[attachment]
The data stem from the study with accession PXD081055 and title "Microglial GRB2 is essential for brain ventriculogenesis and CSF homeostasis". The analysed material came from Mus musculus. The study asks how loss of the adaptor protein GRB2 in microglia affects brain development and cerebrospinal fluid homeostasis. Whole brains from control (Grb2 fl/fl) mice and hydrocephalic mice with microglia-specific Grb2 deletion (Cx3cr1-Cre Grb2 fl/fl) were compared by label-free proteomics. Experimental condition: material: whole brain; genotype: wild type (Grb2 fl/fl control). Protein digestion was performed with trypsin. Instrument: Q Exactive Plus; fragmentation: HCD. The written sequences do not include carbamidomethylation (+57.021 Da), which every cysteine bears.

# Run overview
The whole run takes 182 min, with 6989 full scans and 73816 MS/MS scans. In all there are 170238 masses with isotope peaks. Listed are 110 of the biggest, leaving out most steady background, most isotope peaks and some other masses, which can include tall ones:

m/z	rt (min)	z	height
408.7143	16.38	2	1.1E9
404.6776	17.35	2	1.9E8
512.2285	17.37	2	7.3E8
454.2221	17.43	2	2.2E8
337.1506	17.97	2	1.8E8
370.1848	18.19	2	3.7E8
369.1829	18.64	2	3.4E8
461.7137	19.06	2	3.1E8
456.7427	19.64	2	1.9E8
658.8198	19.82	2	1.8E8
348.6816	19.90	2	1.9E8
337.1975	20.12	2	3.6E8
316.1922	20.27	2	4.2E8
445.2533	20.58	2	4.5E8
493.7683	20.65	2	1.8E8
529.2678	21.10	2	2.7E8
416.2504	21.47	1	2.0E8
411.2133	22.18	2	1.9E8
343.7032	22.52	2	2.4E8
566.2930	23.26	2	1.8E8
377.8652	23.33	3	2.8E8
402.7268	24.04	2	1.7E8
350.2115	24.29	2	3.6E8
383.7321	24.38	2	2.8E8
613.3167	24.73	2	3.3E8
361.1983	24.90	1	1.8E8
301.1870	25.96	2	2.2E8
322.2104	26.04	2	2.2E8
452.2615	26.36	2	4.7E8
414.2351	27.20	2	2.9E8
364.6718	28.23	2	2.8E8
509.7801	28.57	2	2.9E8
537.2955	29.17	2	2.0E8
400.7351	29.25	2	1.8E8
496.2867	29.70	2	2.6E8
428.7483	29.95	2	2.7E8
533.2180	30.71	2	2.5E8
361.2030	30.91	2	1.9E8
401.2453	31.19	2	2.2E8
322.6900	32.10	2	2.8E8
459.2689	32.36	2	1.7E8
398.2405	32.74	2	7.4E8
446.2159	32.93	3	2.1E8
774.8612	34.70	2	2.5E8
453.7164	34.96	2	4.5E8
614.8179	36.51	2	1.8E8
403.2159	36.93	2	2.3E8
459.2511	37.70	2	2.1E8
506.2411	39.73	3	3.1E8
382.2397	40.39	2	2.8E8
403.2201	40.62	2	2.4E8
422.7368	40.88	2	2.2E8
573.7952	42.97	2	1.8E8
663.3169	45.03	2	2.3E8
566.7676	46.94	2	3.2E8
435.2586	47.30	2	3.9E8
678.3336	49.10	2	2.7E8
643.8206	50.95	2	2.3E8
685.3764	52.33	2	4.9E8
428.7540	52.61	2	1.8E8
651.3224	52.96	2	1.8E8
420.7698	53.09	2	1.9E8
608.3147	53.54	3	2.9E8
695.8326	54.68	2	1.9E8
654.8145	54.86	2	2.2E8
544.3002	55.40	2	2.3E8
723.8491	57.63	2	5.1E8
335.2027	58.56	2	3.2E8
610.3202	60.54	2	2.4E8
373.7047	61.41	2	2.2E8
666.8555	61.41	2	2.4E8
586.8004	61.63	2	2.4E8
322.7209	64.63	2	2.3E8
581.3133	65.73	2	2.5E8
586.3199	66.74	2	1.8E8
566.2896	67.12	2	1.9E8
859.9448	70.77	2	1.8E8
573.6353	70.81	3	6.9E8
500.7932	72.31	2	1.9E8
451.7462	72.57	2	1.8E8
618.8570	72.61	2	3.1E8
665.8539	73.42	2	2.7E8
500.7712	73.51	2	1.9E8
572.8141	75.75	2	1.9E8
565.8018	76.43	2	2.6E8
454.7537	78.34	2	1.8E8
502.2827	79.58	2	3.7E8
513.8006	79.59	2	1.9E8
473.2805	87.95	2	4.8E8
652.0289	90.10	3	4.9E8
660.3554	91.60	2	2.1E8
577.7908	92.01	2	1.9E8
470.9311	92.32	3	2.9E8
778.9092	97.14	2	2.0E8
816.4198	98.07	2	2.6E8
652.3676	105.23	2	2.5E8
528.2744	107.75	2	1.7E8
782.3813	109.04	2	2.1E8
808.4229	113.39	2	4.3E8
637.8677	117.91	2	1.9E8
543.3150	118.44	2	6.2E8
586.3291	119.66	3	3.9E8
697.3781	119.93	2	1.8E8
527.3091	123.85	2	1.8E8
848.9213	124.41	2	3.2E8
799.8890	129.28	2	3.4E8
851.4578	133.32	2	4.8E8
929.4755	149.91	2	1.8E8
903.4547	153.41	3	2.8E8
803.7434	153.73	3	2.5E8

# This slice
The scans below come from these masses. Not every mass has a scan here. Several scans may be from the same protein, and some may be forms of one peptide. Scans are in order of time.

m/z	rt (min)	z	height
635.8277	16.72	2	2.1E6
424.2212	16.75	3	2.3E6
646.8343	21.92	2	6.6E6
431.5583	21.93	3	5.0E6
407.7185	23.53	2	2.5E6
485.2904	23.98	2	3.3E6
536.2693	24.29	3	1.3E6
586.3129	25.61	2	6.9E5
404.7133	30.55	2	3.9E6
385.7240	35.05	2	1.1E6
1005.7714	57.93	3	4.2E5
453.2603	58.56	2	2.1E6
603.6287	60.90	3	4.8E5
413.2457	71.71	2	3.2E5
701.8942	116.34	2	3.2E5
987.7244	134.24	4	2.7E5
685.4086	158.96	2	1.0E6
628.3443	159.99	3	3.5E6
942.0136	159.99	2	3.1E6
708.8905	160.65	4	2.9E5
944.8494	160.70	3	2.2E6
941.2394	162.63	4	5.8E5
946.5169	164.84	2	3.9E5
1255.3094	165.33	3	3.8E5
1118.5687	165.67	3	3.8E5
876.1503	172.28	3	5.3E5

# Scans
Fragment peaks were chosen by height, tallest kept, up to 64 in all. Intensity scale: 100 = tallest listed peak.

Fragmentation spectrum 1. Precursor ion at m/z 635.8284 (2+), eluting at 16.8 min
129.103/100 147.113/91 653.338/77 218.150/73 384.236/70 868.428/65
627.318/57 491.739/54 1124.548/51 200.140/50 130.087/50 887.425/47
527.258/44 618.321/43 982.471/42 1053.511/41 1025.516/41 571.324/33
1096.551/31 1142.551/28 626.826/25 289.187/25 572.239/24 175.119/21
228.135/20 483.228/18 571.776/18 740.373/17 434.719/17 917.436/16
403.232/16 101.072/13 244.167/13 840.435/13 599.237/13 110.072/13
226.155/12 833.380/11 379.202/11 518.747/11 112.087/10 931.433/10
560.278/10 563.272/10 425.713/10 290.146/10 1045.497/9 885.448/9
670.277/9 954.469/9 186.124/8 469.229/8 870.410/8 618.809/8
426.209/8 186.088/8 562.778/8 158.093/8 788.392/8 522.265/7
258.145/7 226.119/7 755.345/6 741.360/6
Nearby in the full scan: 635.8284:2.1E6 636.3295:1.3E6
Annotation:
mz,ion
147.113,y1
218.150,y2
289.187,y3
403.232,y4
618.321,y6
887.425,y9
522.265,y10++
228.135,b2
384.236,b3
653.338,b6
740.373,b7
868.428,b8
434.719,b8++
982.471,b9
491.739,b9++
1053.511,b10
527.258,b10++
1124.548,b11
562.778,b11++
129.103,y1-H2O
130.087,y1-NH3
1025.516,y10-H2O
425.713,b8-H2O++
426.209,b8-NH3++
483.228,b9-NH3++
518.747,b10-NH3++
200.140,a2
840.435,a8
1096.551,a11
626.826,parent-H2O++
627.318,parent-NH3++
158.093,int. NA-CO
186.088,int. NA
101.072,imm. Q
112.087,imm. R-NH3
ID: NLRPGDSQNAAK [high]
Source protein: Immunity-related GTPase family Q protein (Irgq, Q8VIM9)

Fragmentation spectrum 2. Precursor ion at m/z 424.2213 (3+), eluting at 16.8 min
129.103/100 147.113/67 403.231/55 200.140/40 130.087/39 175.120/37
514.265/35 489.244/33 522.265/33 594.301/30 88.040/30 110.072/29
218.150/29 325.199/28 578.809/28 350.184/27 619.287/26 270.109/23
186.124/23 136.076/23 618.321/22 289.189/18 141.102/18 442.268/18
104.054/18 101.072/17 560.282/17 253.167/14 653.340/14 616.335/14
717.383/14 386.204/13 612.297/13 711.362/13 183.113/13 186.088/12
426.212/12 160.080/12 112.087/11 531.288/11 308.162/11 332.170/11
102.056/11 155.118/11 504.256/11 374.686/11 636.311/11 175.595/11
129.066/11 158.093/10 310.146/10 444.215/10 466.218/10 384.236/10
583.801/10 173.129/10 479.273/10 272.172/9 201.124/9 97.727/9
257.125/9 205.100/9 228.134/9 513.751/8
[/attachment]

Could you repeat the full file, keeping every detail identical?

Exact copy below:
The data stem from the study with accession PXD081055 and title "Microglial GRB2 is essential for brain ventriculogenesis and CSF homeostasis". The analysed material came from Mus musculus. The study asks how loss of the adaptor protein GRB2 in microglia affects brain development and cerebrospinal fluid homeostasis. Whole brains from control (Grb2 fl/fl) mice and hydrocephalic mice with microglia-specific Grb2 deletion (Cx3cr1-Cre Grb2 fl/fl) were compared by label-free proteomics. Experimental condition: material: whole brain; genotype: wild type (Grb2 fl/fl control). Protein digestion was performed with trypsin. Instrument: Q Exactive Plus; fragmentation: HCD. The written sequences do not include carbamidomethylation (+57.021 Da), which every cysteine bears.

# Run overview
The whole run takes 182 min, with 6989 full scans and 73816 MS/MS scans. In all there are 170238 masses with isotope peaks. Listed are 110 of the biggest, leaving out most steady background, most isotope peaks and some other masses, which can include tall ones:

m/z	rt (min)	z	height
408.7143	16.38	2	1.1E9
404.6776	17.35	2	1.9E8
512.2285	17.37	2	7.3E8
454.2221	17.43	2	2.2E8
337.1506	17.97	2	1.8E8
370.1848	18.19	2	3.7E8
369.1829	18.64	2	3.4E8
461.7137	19.06	2	3.1E8
456.7427	19.64	2	1.9E8
658.8198	19.82	2	1.8E8
348.6816	19.90	2	1.9E8
337.1975	20.12	2	3.6E8
316.1922	20.27	2	4.2E8
445.2533	20.58	2	4.5E8
493.7683	20.65	2	1.8E8
529.2678	21.10	2	2.7E8
416.2504	21.47	1	2.0E8
411.2133	22.18	2	1.9E8
343.7032	22.52	2	2.4E8
566.2930	23.26	2	1.8E8
377.8652	23.33	3	2.8E8
402.7268	24.04	2	1.7E8
350.2115	24.29	2	3.6E8
383.7321	24.38	2	2.8E8
613.3167	24.73	2	3.3E8
361.1983	24.90	1	1.8E8
301.1870	25.96	2	2.2E8
322.2104	26.04	2	2.2E8
452.2615	26.36	2	4.7E8
414.2351	27.20	2	2.9E8
364.6718	28.23	2	2.8E8
509.7801	28.57	2	2.9E8
537.2955	29.17	2	2.0E8
400.7351	29.25	2	1.8E8
496.2867	29.70	2	2.6E8
428.7483	29.95	2	2.7E8
533.2180	30.71	2	2.5E8
361.2030	30.91	2	1.9E8
401.2453	31.19	2	2.2E8
322.6900	32.10	2	2.8E8
459.2689	32.36	2	1.7E8
398.2405	32.74	2	7.4E8
446.2159	32.93	3	2.1E8
774.8612	34.70	2	2.5E8
453.7164	34.96	2	4.5E8
614.8179	36.51	2	1.8E8
403.2159	36.93	2	2.3E8
459.2511	37.70	2	2.1E8
506.2411	39.73	3	3.1E8
382.2397	40.39	2	2.8E8
403.2201	40.62	2	2.4E8
422.7368	40.88	2	2.2E8
573.7952	42.97	2	1.8E8
663.3169	45.03	2	2.3E8
566.7676	46.94	2	3.2E8
435.2586	47.30	2	3.9E8
678.3336	49.10	2	2.7E8
643.8206	50.95	2	2.3E8
685.3764	52.33	2	4.9E8
428.7540	52.61	2	1.8E8
651.3224	52.96	2	1.8E8
420.7698	53.09	2	1.9E8
608.3147	53.54	3	2.9E8
695.8326	54.68	2	1.9E8
654.8145	54.86	2	2.2E8
544.3002	55.40	2	2.3E8
723.8491	57.63	2	5.1E8
335.2027	58.56	2	3.2E8
610.3202	60.54	2	2.4E8
373.7047	61.41	2	2.2E8
666.8555	61.41	2	2.4E8
586.8004	61.63	2	2.4E8
322.7209	64.63	2	2.3E8
581.3133	65.73	2	2.5E8
586.3199	66.74	2	1.8E8
566.2896	67.12	2	1.9E8
859.9448	70.77	2	1.8E8
573.6353	70.81	3	6.9E8
500.7932	72.31	2	1.9E8
451.7462	72.57	2	1.8E8
618.8570	72.61	2	3.1E8
665.8539	73.42	2	2.7E8
500.7712	73.51	2	1.9E8
572.8141	75.75	2	1.9E8
565.8018	76.43	2	2.6E8
454.7537	78.34	2	1.8E8
502.2827	79.58	2	3.7E8
513.8006	79.59	2	1.9E8
473.2805	87.95	2	4.8E8
652.0289	90.10	3	4.9E8
660.3554	91.60	2	2.1E8
577.7908	92.01	2	1.9E8
470.9311	92.32	3	2.9E8
778.9092	97.14	2	2.0E8
816.4198	98.07	2	2.6E8
652.3676	105.23	2	2.5E8
528.2744	107.75	2	1.7E8
782.3813	109.04	2	2.1E8
808.4229	113.39	2	4.3E8
637.8677	117.91	2	1.9E8
543.3150	118.44	2	6.2E8
586.3291	119.66	3	3.9E8
697.3781	119.93	2	1.8E8
527.3091	123.85	2	1.8E8
848.9213	124.41	2	3.2E8
799.8890	129.28	2	3.4E8
851.4578	133.32	2	4.8E8
929.4755	149.91	2	1.8E8
903.4547	153.41	3	2.8E8
803.7434	153.73	3	2.5E8

# This slice
The scans below come from these masses. Not every mass has a scan here. Several scans may be from the same protein, and some may be forms of one peptide. Scans are in order of time.

m/z	rt (min)	z	height
635.8277	16.72	2	2.1E6
424.2212	16.75	3	2.3E6
646.8343	21.92	2	6.6E6
431.5583	21.93	3	5.0E6
407.7185	23.53	2	2.5E6
485.2904	23.98	2	3.3E6
536.2693	24.29	3	1.3E6
586.3129	25.61	2	6.9E5
404.7133	30.55	2	3.9E6
385.7240	35.05	2	1.1E6
1005.7714	57.93	3	4.2E5
453.2603	58.56	2	2.1E6
603.6287	60.90	3	4.8E5
413.2457	71.71	2	3.2E5
701.8942	116.34	2	3.2E5
987.7244	134.24	4	2.7E5
685.4086	158.96	2	1.0E6
628.3443	159.99	3	3.5E6
942.0136	159.99	2	3.1E6
708.8905	160.65	4	2.9E5
944.8494	160.70	3	2.2E6
941.2394	162.63	4	5.8E5
946.5169	164.84	2	3.9E5
1255.3094	165.33	3	3.8E5
1118.5687	165.67	3	3.8E5
876.1503	172.28	3	5.3E5

# Scans
Fragment peaks were chosen by height, tallest kept, up to 64 in all. Intensity scale: 100 = tallest listed peak.

Fragmentation spectrum 1. Precursor ion at m/z 635.8284 (2+), eluting at 16.8 min
129.103/100 147.113/91 653.338/77 218.150/73 384.236/70 868.428/65
627.318/57 491.739/54 1124.548/51 200.140/50 130.087/50 887.425/47
527.258/44 618.321/43 982.471/42 1053.511/41 1025.516/41 571.324/33
1096.551/31 1142.551/28 626.826/25 289.187/25 572.239/24 175.119/21
228.135/20 483.228/18 571.776/18 740.373/17 434.719/17 917.436/16
403.232/16 101.072/13 244.167/13 840.435/13 599.237/13 110.072/13
226.155/12 833.380/11 379.202/11 518.747/11 112.087/10 931.433/10
560.278/10 563.272/10 425.713/10 290.146/10 1045.497/9 885.448/9
670.277/9 954.469/9 186.124/8 469.229/8 870.410/8 618.809/8
426.209/8 186.088/8 562.778/8 158.093/8 788.392/8 522.265/7
258.145/7 226.119/7 755.345/6 741.360/6
Nearby in the full scan: 635.8284:2.1E6 636.3295:1.3E6
Annotation:
mz,ion
147.113,y1
218.150,y2
289.187,y3
403.232,y4
618.321,y6
887.425,y9
522.265,y10++
228.135,b2
384.236,b3
653.338,b6
740.373,b7
868.428,b8
434.719,b8++
982.471,b9
491.739,b9++
1053.511,b10
527.258,b10++
1124.548,b11
562.778,b11++
129.103,y1-H2O
130.087,y1-NH3
1025.516,y10-H2O
425.713,b8-H2O++
426.209,b8-NH3++
483.228,b9-NH3++
518.747,b10-NH3++
200.140,a2
840.435,a8
1096.551,a11
626.826,parent-H2O++
627.318,parent-NH3++
158.093,int. NA-CO
186.088,int. NA
101.072,imm. Q
112.087,imm. R-NH3
ID: NLRPGDSQNAAK [high]
Source protein: Immunity-related GTPase family Q protein (Irgq, Q8VIM9)

Fragmentation spectrum 2. Precursor ion at m/z 424.2213 (3+), eluting at 16.8 min
129.103/100 147.113/67 403.231/55 200.140/40 130.087/39 175.120/37
514.265/35 489.244/33 522.265/33 594.301/30 88.040/30 110.072/29
218.150/29 325.199/28 578.809/28 350.184/27 619.287/26 270.109/23
186.124/23 136.076/23 618.321/22 289.189/18 141.102/18 442.268/18
104.054/18 101.072/17 560.282/17 253.167/14 653.340/14 616.335/14
717.383/14 386.204/13 612.297/13 711.362/13 183.113/13 186.088/12
426.212/12 160.080/12 112.087/11 531.288/11 308.162/11 332.170/11
102.056/11 155.118/11 504.256/11 374.686/11 636.311/11 175.595/11
129.066/11 158.093/10 310.146/10 444.215/10 466.218/10 384.236/10
583.801/10 173.129/10 479.273/10 272.172/9 201.124/9 97.727/9
257.125/9 205.100/9 228.134/9 513.751/8